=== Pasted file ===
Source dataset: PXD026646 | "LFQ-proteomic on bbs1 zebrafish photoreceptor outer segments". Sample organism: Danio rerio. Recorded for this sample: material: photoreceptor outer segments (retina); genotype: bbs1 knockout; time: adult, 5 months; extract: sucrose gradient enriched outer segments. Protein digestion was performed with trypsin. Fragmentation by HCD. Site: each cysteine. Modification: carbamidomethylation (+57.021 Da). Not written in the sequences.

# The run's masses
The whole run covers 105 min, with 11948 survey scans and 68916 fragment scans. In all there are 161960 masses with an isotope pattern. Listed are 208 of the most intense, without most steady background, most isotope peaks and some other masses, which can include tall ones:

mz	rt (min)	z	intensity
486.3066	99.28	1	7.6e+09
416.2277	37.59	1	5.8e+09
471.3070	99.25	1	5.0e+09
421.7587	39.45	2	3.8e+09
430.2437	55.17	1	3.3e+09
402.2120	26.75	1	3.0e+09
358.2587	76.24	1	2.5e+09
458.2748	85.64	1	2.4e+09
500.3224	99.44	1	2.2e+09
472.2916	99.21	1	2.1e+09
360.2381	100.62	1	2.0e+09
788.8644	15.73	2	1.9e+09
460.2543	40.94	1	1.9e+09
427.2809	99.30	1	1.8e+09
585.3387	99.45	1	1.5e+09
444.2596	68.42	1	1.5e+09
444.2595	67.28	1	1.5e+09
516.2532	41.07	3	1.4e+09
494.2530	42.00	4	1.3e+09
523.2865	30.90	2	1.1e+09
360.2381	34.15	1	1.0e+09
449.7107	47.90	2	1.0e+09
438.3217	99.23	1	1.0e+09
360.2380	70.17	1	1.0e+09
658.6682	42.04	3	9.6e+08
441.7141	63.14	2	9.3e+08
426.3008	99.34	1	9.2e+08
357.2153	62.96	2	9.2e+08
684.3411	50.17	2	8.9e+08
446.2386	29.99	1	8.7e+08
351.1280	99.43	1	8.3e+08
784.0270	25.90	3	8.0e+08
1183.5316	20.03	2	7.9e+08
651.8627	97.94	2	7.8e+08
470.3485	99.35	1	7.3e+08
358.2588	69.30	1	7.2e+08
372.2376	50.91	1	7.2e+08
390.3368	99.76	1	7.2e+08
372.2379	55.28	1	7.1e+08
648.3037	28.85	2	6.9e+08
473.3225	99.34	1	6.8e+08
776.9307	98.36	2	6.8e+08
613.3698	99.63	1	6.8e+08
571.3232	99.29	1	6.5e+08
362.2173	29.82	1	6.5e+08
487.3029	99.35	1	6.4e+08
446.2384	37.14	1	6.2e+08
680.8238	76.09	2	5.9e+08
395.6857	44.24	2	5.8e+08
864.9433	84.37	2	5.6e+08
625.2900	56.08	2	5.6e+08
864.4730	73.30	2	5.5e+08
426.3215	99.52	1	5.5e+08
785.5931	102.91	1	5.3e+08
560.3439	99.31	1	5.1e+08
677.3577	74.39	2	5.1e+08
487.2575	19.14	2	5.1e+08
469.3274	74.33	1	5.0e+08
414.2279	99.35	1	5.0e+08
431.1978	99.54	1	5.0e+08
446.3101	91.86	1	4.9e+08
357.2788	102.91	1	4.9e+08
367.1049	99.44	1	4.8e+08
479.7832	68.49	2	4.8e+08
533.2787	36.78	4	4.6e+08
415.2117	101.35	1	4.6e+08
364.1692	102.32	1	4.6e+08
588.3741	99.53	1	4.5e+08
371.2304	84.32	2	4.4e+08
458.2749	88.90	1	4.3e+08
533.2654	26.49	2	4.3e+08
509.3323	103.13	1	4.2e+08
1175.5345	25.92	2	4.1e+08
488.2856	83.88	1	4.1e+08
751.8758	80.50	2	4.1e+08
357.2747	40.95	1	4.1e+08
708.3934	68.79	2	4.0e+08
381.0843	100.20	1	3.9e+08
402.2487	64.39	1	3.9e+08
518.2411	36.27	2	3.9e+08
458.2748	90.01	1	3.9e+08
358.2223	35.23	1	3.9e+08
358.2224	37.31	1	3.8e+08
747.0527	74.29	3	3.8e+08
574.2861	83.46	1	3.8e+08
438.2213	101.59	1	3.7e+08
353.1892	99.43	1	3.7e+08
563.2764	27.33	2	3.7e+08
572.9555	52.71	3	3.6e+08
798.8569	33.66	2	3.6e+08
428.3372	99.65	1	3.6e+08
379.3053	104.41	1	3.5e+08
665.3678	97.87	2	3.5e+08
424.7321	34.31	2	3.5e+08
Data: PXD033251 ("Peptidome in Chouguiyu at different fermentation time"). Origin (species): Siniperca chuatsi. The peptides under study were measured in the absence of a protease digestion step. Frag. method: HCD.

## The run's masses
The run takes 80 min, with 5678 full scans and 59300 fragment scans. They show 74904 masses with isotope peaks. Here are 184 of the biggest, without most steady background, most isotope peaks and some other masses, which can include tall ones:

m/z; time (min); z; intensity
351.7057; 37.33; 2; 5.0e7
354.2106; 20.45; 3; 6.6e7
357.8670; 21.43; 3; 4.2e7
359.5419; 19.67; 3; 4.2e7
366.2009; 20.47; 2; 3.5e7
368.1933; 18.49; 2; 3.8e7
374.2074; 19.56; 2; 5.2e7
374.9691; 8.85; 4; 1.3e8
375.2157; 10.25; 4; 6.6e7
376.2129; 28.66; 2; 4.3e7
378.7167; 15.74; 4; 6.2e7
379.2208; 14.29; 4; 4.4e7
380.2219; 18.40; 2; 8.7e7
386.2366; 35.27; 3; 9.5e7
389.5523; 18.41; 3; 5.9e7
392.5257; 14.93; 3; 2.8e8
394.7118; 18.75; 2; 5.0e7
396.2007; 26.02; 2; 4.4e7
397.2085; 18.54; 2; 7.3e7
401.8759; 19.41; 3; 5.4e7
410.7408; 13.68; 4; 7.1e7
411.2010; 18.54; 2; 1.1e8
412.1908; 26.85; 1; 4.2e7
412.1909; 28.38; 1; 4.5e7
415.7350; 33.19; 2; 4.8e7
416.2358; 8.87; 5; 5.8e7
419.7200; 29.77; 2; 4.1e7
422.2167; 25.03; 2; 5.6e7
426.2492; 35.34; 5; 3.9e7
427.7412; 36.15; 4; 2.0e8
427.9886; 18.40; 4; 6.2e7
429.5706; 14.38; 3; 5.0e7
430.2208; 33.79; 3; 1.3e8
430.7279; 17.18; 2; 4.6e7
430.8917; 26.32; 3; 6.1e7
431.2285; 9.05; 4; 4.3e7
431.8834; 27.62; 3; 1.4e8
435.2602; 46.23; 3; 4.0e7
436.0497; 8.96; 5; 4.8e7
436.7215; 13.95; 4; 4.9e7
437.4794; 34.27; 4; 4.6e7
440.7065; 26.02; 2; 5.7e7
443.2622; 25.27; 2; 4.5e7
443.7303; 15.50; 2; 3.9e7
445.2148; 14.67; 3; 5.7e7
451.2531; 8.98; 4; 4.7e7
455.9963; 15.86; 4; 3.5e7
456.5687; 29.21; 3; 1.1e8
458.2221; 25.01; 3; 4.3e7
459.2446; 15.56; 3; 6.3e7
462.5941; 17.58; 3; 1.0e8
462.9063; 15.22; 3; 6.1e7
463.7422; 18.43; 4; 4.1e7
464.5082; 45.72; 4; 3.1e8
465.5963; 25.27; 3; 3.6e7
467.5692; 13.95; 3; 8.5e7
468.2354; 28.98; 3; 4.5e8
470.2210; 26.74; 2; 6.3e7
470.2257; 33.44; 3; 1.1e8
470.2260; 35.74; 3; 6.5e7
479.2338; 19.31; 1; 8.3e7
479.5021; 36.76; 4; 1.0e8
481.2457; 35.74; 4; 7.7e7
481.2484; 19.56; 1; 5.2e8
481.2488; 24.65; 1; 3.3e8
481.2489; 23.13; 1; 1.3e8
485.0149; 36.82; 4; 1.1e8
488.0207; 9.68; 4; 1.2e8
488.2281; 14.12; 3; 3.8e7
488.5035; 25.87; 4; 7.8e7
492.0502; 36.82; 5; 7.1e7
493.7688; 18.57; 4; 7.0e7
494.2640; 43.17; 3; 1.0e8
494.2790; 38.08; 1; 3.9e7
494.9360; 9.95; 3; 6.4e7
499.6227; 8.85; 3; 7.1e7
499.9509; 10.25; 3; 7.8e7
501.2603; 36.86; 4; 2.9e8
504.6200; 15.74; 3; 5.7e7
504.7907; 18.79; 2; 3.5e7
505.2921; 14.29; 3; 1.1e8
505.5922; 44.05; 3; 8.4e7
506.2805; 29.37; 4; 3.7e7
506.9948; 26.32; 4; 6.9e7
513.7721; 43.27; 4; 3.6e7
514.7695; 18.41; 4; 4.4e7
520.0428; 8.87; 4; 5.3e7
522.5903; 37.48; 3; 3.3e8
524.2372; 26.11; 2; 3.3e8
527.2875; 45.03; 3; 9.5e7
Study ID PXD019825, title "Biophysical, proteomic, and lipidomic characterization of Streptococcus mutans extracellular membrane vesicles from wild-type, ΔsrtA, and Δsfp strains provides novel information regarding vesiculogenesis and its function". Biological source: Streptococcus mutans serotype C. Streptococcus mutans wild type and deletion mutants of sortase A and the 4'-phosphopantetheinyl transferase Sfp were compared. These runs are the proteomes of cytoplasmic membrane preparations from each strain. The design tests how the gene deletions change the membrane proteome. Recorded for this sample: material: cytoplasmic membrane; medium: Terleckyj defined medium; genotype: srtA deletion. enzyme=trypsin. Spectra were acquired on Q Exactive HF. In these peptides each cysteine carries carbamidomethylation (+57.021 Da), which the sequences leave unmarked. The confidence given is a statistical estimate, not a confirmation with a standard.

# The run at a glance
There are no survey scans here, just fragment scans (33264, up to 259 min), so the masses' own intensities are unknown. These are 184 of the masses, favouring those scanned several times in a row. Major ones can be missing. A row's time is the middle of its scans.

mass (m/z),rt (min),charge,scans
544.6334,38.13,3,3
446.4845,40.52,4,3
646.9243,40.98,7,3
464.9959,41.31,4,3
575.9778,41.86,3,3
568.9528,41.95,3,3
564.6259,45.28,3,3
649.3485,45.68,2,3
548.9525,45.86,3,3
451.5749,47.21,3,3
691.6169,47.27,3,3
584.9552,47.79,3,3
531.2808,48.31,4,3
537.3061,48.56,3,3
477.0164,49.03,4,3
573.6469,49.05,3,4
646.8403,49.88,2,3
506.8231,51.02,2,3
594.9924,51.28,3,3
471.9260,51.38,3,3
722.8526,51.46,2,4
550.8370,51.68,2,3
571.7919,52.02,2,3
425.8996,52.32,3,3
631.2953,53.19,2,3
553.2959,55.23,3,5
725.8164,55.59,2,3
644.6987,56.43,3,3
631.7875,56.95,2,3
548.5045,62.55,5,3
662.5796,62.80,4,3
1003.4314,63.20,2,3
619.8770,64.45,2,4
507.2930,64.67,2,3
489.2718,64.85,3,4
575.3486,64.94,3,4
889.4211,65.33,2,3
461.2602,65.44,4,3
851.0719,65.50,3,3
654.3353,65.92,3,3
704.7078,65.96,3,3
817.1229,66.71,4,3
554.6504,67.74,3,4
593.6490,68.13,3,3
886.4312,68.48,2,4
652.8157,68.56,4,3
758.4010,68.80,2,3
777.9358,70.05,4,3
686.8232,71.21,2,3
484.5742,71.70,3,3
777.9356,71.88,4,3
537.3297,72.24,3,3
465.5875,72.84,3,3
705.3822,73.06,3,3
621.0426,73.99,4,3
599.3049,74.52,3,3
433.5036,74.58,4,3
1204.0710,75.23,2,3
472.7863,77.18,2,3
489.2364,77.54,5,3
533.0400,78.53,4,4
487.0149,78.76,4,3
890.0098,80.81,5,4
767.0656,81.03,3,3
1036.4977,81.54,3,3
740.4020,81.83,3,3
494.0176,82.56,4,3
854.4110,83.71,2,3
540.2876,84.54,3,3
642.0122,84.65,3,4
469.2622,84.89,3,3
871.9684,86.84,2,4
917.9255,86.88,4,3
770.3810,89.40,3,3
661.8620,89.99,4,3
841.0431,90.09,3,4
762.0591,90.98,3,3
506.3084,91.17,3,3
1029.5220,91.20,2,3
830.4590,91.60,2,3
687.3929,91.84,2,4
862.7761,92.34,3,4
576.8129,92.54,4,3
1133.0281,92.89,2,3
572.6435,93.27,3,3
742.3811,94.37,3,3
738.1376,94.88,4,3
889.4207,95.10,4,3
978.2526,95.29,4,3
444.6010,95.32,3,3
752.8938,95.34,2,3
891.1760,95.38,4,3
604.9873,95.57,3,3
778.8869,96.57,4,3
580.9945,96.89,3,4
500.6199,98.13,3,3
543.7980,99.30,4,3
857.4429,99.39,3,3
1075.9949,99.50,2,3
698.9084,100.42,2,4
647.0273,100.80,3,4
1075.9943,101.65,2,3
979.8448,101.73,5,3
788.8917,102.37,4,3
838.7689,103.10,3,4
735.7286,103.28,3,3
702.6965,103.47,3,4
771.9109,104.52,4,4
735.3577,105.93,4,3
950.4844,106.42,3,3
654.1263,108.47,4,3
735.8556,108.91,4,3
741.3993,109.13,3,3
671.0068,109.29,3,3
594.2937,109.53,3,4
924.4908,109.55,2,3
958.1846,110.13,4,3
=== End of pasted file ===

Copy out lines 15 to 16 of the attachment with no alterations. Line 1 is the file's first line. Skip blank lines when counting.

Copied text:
360.2381	100.62	1	2.0e+09
788.8644	15.73	2	1.9e+09